Ontario’s Dominance in Decline
This much is clear; Ontario’s proportionate share of new immigrants to Canada has been in steady decline for the past few years. In 2005, about 64% of all newcomers settled in Ontario (mainly in and around Toronto) but by 2010 the number had dropped to 52%.
Is that a bad thing? I guess the answer depends on whom you ask. It’s safe to say that Mayor Ford of Toronto and many of his supporters are not losing any sleep over this relatively recent downward trend. On the other hand you have to wonder what Toronto would look like today without the major influx of international and provincial migrants over the last 30 plus years. It’s difficult to imagine any metropolis retaining its world-class stature once it ceases to be a magnet for the best and brightest.
On a practical note, the funding that the federal government provides to Ontario to help settle new arrivals has and will be adjusted according to the province’s reduced intake. In 2009/10 the amount was $390 million. In 2010/11 the sum was reduced to $346 million and next year it is projected to be lower still, at $315 million. We’re not talking about “chicken feed” here.
Ontario’s Minister of Immigration has warned that the disappearance of cash will hurt newcomers to his province but it’s difficult to find fault in the federal government’s position that settlement allocations across Canada be based on the share of newcomers that provinces and territories are able to attract. Besides, since 2005 the federal government has increased its funding to the provinces for immigration settlement almost threefold. The average per-immigrant amount that the Canadian government invests to help immigrants in the provinces outside Quebec stands at almost $3,000. By the way, Quebec has negotiated a separate funding agreement with its federal counterpart and will receive, at a minimum, in excess of $5,000 for each immigrant who settles in that province next year.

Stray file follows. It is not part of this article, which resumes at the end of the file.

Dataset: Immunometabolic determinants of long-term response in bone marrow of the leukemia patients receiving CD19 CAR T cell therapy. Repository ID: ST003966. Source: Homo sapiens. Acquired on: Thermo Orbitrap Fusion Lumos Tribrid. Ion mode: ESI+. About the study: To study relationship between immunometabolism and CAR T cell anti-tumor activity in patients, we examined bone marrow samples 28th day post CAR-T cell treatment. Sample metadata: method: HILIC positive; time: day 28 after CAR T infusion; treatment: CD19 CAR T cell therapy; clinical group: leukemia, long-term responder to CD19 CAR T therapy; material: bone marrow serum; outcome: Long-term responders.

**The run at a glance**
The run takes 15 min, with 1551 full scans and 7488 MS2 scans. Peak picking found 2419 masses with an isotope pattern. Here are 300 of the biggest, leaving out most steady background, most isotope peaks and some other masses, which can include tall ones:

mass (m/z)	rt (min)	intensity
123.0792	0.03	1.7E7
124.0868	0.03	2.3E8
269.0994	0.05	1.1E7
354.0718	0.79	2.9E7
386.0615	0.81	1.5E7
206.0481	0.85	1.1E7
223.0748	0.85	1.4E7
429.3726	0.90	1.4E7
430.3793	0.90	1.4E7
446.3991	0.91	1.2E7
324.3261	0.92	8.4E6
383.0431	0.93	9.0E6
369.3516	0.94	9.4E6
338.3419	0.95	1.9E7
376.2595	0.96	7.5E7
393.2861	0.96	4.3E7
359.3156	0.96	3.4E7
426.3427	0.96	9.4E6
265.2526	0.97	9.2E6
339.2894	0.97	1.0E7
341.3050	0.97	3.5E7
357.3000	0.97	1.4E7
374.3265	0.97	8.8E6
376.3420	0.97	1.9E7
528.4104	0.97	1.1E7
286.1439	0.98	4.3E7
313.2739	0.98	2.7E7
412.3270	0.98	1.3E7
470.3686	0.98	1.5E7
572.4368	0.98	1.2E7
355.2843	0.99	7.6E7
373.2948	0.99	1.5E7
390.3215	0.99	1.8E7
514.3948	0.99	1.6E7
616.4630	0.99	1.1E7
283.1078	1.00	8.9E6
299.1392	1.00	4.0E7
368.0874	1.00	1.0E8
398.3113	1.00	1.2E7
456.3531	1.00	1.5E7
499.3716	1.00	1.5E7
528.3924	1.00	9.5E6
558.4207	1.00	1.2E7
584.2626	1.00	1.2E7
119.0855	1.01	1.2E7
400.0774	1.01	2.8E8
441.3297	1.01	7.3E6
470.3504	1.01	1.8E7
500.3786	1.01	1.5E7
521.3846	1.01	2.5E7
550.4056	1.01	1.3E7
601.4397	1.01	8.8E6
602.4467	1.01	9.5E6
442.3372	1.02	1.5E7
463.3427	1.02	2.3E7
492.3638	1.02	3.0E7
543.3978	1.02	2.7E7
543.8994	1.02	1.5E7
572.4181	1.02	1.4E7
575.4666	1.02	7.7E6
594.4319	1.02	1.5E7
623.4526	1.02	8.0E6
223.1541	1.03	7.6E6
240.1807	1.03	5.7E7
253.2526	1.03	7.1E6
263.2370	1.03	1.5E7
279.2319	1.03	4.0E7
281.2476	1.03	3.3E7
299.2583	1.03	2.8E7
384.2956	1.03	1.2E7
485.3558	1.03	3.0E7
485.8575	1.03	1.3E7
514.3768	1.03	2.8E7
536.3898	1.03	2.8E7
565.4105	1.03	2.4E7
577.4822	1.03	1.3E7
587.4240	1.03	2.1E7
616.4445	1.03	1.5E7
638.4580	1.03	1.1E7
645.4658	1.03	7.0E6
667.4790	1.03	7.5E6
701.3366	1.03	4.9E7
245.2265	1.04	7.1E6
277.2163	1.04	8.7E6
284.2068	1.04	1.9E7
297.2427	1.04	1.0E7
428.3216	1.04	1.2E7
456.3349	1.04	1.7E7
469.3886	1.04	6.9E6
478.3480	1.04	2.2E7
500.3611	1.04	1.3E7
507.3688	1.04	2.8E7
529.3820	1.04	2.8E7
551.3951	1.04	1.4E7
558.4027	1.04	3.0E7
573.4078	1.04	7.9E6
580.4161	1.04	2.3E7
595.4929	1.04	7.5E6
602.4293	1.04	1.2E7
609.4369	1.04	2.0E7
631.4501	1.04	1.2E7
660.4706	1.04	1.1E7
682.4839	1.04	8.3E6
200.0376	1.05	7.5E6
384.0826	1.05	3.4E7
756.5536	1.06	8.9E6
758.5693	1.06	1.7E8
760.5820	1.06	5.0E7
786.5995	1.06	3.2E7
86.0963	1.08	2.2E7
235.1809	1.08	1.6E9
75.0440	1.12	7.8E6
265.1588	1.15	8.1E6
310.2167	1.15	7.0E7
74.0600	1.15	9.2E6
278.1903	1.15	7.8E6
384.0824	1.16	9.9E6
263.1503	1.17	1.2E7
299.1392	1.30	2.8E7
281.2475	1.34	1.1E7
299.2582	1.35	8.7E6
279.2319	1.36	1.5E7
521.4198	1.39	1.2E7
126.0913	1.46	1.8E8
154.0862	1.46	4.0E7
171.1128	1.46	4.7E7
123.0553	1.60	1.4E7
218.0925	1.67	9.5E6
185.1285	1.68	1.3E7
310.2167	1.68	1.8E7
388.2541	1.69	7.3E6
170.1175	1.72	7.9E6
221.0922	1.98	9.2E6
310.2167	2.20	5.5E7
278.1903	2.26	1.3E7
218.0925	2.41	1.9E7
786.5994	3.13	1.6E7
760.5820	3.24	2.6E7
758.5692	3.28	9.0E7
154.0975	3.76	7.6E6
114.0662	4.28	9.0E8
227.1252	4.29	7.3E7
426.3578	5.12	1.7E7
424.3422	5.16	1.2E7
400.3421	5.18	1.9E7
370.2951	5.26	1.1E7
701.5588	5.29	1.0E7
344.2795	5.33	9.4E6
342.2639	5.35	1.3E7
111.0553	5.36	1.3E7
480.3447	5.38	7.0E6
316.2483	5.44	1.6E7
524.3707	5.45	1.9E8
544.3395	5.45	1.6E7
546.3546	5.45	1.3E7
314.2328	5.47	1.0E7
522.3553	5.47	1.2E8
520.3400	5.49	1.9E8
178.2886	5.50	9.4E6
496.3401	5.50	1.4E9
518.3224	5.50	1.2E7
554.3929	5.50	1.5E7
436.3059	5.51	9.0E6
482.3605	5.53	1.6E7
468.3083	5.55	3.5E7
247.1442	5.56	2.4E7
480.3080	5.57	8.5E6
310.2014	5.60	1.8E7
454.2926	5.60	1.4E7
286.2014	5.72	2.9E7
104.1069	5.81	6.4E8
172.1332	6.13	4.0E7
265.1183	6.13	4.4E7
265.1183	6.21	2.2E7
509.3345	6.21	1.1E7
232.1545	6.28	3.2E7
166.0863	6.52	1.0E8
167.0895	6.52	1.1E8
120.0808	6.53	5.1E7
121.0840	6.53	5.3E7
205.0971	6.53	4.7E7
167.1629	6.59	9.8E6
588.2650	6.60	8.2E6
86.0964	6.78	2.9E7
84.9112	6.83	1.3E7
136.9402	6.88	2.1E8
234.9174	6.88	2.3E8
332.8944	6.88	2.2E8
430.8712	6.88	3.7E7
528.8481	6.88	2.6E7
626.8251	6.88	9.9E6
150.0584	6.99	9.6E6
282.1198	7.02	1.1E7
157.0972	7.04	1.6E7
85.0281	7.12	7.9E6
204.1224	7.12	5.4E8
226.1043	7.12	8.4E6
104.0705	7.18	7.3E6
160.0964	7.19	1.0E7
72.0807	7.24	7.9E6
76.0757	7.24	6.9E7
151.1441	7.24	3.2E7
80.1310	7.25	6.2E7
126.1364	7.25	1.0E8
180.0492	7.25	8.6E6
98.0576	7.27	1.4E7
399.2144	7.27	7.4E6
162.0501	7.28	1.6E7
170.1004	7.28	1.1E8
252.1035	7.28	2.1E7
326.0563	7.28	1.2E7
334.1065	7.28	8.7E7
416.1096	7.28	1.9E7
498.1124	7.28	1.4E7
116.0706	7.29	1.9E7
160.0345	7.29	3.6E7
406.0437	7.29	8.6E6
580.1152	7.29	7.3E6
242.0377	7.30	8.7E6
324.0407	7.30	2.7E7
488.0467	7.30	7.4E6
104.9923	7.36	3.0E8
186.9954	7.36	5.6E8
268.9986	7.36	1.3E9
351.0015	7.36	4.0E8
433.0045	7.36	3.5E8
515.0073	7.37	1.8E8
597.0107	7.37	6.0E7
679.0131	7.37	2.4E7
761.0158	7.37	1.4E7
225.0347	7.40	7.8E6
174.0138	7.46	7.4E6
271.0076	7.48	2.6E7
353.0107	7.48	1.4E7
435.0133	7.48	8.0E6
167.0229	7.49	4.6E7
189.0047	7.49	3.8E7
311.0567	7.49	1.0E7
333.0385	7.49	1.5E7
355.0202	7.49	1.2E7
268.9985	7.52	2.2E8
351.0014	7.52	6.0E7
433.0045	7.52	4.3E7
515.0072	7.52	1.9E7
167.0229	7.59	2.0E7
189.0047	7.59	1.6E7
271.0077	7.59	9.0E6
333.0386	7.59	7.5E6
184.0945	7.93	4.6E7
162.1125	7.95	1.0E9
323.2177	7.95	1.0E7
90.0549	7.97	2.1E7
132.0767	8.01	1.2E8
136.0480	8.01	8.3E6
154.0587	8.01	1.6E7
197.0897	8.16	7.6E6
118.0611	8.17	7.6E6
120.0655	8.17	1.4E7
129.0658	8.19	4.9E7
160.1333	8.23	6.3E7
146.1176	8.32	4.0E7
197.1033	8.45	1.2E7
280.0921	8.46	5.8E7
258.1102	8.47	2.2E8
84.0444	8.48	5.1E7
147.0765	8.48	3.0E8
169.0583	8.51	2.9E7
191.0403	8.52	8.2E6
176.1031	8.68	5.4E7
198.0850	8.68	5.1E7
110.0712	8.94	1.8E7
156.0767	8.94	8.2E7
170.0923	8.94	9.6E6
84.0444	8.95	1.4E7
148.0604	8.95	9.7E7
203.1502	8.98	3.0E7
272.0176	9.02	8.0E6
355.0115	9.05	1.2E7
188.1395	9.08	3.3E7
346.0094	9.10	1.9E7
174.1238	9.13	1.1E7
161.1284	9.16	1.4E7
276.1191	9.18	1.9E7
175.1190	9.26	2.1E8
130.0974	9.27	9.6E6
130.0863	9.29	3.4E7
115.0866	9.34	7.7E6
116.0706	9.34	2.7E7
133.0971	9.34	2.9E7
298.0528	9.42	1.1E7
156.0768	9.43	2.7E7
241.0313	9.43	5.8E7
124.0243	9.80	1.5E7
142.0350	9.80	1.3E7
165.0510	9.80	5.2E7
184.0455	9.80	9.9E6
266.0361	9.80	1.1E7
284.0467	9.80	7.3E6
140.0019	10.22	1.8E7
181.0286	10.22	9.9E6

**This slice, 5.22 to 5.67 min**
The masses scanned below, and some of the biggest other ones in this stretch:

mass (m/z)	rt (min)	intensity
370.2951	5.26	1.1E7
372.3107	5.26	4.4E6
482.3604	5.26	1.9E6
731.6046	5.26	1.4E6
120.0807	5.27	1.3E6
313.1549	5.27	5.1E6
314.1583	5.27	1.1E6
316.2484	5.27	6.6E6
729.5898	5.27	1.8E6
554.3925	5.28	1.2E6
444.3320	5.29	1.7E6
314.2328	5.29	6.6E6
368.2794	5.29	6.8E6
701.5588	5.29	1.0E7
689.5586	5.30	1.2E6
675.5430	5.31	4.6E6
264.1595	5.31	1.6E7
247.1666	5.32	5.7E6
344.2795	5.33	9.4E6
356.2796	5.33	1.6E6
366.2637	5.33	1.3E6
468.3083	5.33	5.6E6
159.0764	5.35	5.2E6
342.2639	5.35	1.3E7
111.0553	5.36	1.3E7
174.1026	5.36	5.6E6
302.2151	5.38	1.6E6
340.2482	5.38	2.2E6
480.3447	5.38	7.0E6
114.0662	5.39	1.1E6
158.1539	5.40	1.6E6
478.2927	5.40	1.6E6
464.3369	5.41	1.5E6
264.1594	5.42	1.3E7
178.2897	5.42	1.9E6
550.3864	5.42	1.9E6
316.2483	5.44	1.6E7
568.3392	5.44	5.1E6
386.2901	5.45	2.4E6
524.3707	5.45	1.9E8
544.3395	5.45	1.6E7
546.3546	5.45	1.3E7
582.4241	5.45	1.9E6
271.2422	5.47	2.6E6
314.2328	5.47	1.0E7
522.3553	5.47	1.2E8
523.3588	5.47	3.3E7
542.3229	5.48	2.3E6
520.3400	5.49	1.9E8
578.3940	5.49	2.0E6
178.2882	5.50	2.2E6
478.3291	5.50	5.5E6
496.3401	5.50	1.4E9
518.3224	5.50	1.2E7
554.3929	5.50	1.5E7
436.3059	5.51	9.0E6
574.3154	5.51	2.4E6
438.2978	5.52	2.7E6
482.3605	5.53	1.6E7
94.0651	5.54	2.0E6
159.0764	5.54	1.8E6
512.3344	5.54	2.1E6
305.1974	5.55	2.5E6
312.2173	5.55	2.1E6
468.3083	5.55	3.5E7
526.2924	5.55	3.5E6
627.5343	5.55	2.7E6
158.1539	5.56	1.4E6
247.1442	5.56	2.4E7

I’ll tell you where Ontario does have a legitimate beef with Mr. Harper’s government. Citizenship and Immigration Canada (CIC) is to blame for the decline of immigrants to Ontario by slowing down, almost to a crawl, the processing of permanent resident visa applications submitted under the Federal Skilled Worker (FSW) category prior to February 28, 2008. Most of those applicants were and are destined for Ontario. When they will arrive is anyone’s guess. CIC has indicated it hopes to work through the backlog by 2017… maybe.
This all happened because in 2008, the Federal Minister of Immigration gave himself the power to prioritize the processing of permanent resident applications. Promises were made that existing applications would not be affected. But as you won’t be shocked to learn, this commitment was not kept. CIC immediately began prioritizing applications under the various provincial nomination programs and the Canadian Experience Class while at the same time choking off the intake of new FSW applications and neglecting FSW applications already in queue.
Look, I hate to say I told you so but… see my October 2008 blog. Anyone, at the provincial level of government in Ontario who didn’t see this coming simply had his/her head buried in the sand. Section 95 of the Constitution Act, 1867 makes the provinces partners with the federal government in immigration matters. Our central government has no appetite for the continuation of an Ontario-centric immigration policy. They have made no secret of that. So again the first question for Ontarians to decide is whether or not they want to remain the destination of choice for new arrivals. If, on the whole, immigration is seen as positive then Ontario will have to do its own bidding to gain a fair share of the international talent beyond our borders.